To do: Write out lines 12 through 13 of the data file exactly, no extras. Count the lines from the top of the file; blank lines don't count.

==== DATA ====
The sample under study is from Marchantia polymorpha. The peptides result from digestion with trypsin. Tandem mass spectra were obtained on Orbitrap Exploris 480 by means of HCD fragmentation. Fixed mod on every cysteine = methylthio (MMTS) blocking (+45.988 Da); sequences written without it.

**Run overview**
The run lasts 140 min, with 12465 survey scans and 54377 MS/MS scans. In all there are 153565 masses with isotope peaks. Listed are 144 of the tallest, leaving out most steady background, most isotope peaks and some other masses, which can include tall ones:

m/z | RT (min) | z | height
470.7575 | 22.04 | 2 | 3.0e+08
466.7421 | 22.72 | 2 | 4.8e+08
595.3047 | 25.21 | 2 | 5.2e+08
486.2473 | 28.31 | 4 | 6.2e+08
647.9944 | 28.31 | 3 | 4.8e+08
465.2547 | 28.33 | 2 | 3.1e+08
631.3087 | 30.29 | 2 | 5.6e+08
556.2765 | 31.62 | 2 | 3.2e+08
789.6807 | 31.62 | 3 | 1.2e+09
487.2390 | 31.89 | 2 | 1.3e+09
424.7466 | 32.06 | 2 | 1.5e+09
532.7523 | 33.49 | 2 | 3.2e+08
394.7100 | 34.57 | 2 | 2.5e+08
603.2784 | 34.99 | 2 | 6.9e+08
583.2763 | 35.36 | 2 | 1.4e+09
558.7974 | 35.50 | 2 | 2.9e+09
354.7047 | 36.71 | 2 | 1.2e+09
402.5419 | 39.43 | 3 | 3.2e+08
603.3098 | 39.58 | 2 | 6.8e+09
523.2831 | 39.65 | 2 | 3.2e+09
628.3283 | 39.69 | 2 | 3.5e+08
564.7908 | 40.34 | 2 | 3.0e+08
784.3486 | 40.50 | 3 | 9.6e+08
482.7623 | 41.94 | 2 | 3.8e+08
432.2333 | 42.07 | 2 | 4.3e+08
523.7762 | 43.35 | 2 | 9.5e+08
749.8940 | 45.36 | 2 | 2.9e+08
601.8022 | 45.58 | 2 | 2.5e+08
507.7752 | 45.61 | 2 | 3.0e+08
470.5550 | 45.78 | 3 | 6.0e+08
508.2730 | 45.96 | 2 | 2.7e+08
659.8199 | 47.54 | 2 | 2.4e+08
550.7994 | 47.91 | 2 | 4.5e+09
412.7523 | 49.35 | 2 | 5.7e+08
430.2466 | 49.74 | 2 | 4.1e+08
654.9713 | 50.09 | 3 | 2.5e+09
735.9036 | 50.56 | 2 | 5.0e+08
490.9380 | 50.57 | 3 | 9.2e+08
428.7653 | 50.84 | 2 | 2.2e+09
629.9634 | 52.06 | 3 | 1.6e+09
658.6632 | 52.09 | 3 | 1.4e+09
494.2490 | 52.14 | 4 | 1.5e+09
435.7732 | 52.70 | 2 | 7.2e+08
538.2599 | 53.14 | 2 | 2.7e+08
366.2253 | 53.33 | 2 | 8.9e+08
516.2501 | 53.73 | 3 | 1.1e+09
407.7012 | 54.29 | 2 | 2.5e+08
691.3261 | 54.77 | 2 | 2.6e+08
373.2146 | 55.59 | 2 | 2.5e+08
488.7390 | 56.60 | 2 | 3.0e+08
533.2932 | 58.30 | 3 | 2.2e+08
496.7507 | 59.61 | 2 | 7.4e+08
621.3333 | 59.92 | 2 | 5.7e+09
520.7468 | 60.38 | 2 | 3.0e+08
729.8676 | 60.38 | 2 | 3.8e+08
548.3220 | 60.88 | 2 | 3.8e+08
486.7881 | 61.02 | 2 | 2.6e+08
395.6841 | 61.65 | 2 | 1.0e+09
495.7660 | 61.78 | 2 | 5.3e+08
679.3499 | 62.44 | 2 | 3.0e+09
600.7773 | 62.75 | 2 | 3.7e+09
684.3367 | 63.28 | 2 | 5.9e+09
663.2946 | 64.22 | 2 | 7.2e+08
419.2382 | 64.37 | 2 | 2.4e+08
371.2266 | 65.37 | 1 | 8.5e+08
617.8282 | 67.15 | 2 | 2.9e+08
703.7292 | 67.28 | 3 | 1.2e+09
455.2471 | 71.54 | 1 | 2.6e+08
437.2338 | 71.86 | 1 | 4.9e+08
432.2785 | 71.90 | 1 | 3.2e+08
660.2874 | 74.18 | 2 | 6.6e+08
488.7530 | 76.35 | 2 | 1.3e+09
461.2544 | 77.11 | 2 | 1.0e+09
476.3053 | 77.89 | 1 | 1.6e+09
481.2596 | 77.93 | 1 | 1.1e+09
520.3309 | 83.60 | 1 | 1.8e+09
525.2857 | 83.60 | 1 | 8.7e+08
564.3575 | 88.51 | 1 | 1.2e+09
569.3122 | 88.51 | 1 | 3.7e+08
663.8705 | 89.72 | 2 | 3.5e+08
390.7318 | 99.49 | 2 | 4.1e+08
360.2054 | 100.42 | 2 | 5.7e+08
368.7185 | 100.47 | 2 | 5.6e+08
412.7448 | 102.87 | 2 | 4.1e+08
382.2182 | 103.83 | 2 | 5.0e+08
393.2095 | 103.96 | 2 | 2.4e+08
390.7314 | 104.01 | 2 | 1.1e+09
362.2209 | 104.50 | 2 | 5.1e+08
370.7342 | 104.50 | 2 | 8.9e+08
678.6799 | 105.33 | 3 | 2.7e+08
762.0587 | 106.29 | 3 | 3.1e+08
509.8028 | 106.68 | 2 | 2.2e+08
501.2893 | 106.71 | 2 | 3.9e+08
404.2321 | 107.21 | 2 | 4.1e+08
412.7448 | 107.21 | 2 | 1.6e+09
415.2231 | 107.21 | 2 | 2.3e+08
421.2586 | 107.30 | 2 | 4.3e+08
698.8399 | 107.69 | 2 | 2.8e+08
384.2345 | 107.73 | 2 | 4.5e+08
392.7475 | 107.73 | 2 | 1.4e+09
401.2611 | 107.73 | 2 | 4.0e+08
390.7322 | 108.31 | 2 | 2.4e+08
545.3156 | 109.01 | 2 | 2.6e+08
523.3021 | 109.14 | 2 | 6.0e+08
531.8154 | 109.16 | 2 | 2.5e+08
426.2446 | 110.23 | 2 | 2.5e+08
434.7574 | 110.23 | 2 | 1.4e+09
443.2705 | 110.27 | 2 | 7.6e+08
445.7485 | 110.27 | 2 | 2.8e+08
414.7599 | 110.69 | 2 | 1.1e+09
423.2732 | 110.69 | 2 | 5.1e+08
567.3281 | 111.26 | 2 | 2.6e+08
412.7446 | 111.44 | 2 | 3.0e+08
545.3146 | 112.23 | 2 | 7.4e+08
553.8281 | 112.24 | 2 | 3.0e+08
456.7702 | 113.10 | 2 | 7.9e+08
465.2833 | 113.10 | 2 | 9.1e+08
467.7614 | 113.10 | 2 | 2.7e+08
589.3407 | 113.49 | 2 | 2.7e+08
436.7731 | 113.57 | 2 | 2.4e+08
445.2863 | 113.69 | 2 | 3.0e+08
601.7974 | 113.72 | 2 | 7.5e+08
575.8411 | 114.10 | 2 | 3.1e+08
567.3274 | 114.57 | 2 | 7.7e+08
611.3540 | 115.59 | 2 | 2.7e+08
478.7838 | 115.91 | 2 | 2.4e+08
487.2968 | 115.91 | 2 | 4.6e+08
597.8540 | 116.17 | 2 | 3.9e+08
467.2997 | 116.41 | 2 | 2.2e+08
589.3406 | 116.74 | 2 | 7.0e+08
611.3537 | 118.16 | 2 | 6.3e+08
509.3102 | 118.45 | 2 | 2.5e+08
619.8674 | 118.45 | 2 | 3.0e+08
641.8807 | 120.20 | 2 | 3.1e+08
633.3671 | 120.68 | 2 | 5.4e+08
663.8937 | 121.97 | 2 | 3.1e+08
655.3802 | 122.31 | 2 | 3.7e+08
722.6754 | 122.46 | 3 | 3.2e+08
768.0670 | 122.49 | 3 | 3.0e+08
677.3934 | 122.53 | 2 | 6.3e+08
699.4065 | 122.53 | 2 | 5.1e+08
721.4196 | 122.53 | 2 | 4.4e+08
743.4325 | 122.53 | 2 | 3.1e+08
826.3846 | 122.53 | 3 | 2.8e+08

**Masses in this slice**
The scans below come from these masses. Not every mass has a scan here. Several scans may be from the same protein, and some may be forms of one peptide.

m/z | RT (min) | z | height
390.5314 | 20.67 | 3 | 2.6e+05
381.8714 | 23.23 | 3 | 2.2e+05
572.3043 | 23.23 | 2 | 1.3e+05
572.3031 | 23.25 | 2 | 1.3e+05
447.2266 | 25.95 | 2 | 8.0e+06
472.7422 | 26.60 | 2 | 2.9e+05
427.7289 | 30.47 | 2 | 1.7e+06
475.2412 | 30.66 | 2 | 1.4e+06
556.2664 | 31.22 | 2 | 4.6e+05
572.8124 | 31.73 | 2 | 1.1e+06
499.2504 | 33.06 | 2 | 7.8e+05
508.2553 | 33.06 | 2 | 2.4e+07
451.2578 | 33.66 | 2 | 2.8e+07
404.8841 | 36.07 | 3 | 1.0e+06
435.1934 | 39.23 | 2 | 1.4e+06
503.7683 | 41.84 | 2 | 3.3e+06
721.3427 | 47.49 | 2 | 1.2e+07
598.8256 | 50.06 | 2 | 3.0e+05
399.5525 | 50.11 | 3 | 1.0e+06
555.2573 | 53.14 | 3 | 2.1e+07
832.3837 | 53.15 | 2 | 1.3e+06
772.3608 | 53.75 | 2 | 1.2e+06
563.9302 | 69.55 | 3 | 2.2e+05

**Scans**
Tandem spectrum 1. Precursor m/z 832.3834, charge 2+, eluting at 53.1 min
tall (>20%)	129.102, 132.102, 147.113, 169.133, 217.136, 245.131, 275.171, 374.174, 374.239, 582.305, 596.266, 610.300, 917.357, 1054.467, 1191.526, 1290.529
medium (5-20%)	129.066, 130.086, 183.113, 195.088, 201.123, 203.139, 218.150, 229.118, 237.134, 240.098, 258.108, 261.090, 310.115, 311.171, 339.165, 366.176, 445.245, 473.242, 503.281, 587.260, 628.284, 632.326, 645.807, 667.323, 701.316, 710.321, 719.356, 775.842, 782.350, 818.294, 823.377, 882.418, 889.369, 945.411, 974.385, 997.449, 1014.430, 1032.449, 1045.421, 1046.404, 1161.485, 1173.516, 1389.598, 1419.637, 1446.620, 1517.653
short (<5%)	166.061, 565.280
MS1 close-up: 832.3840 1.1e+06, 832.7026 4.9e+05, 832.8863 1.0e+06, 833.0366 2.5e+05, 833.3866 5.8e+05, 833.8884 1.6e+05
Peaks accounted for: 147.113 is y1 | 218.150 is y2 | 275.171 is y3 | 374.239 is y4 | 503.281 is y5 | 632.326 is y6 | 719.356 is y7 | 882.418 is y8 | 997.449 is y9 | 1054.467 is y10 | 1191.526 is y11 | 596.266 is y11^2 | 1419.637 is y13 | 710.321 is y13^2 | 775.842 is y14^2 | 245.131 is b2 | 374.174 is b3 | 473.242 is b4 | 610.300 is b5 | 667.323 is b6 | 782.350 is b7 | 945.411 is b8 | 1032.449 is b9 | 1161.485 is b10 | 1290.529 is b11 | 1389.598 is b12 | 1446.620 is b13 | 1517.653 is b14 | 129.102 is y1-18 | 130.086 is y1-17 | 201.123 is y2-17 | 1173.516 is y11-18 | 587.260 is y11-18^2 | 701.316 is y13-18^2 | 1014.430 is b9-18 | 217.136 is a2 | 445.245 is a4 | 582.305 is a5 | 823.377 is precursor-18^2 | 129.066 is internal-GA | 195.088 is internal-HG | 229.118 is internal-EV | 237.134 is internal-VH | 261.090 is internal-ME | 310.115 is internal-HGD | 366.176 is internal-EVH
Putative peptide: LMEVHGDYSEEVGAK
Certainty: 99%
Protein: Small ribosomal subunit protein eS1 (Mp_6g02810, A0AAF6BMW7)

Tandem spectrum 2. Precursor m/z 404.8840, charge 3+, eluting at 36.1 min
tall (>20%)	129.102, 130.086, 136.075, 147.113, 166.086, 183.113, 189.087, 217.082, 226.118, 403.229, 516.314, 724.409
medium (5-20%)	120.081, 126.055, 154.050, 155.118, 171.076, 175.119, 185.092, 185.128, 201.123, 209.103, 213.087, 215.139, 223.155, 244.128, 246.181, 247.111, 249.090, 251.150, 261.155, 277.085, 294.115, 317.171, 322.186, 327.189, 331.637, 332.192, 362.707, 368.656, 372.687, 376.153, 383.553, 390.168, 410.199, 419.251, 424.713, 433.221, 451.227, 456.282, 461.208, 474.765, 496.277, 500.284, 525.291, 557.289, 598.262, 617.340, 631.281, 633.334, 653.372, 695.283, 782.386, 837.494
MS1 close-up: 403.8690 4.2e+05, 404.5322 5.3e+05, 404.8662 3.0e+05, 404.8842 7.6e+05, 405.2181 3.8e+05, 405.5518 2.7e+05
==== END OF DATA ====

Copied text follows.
556.2765 | 31.62 | 2 | 3.2e+08
789.6807 | 31.62 | 3 | 1.2e+09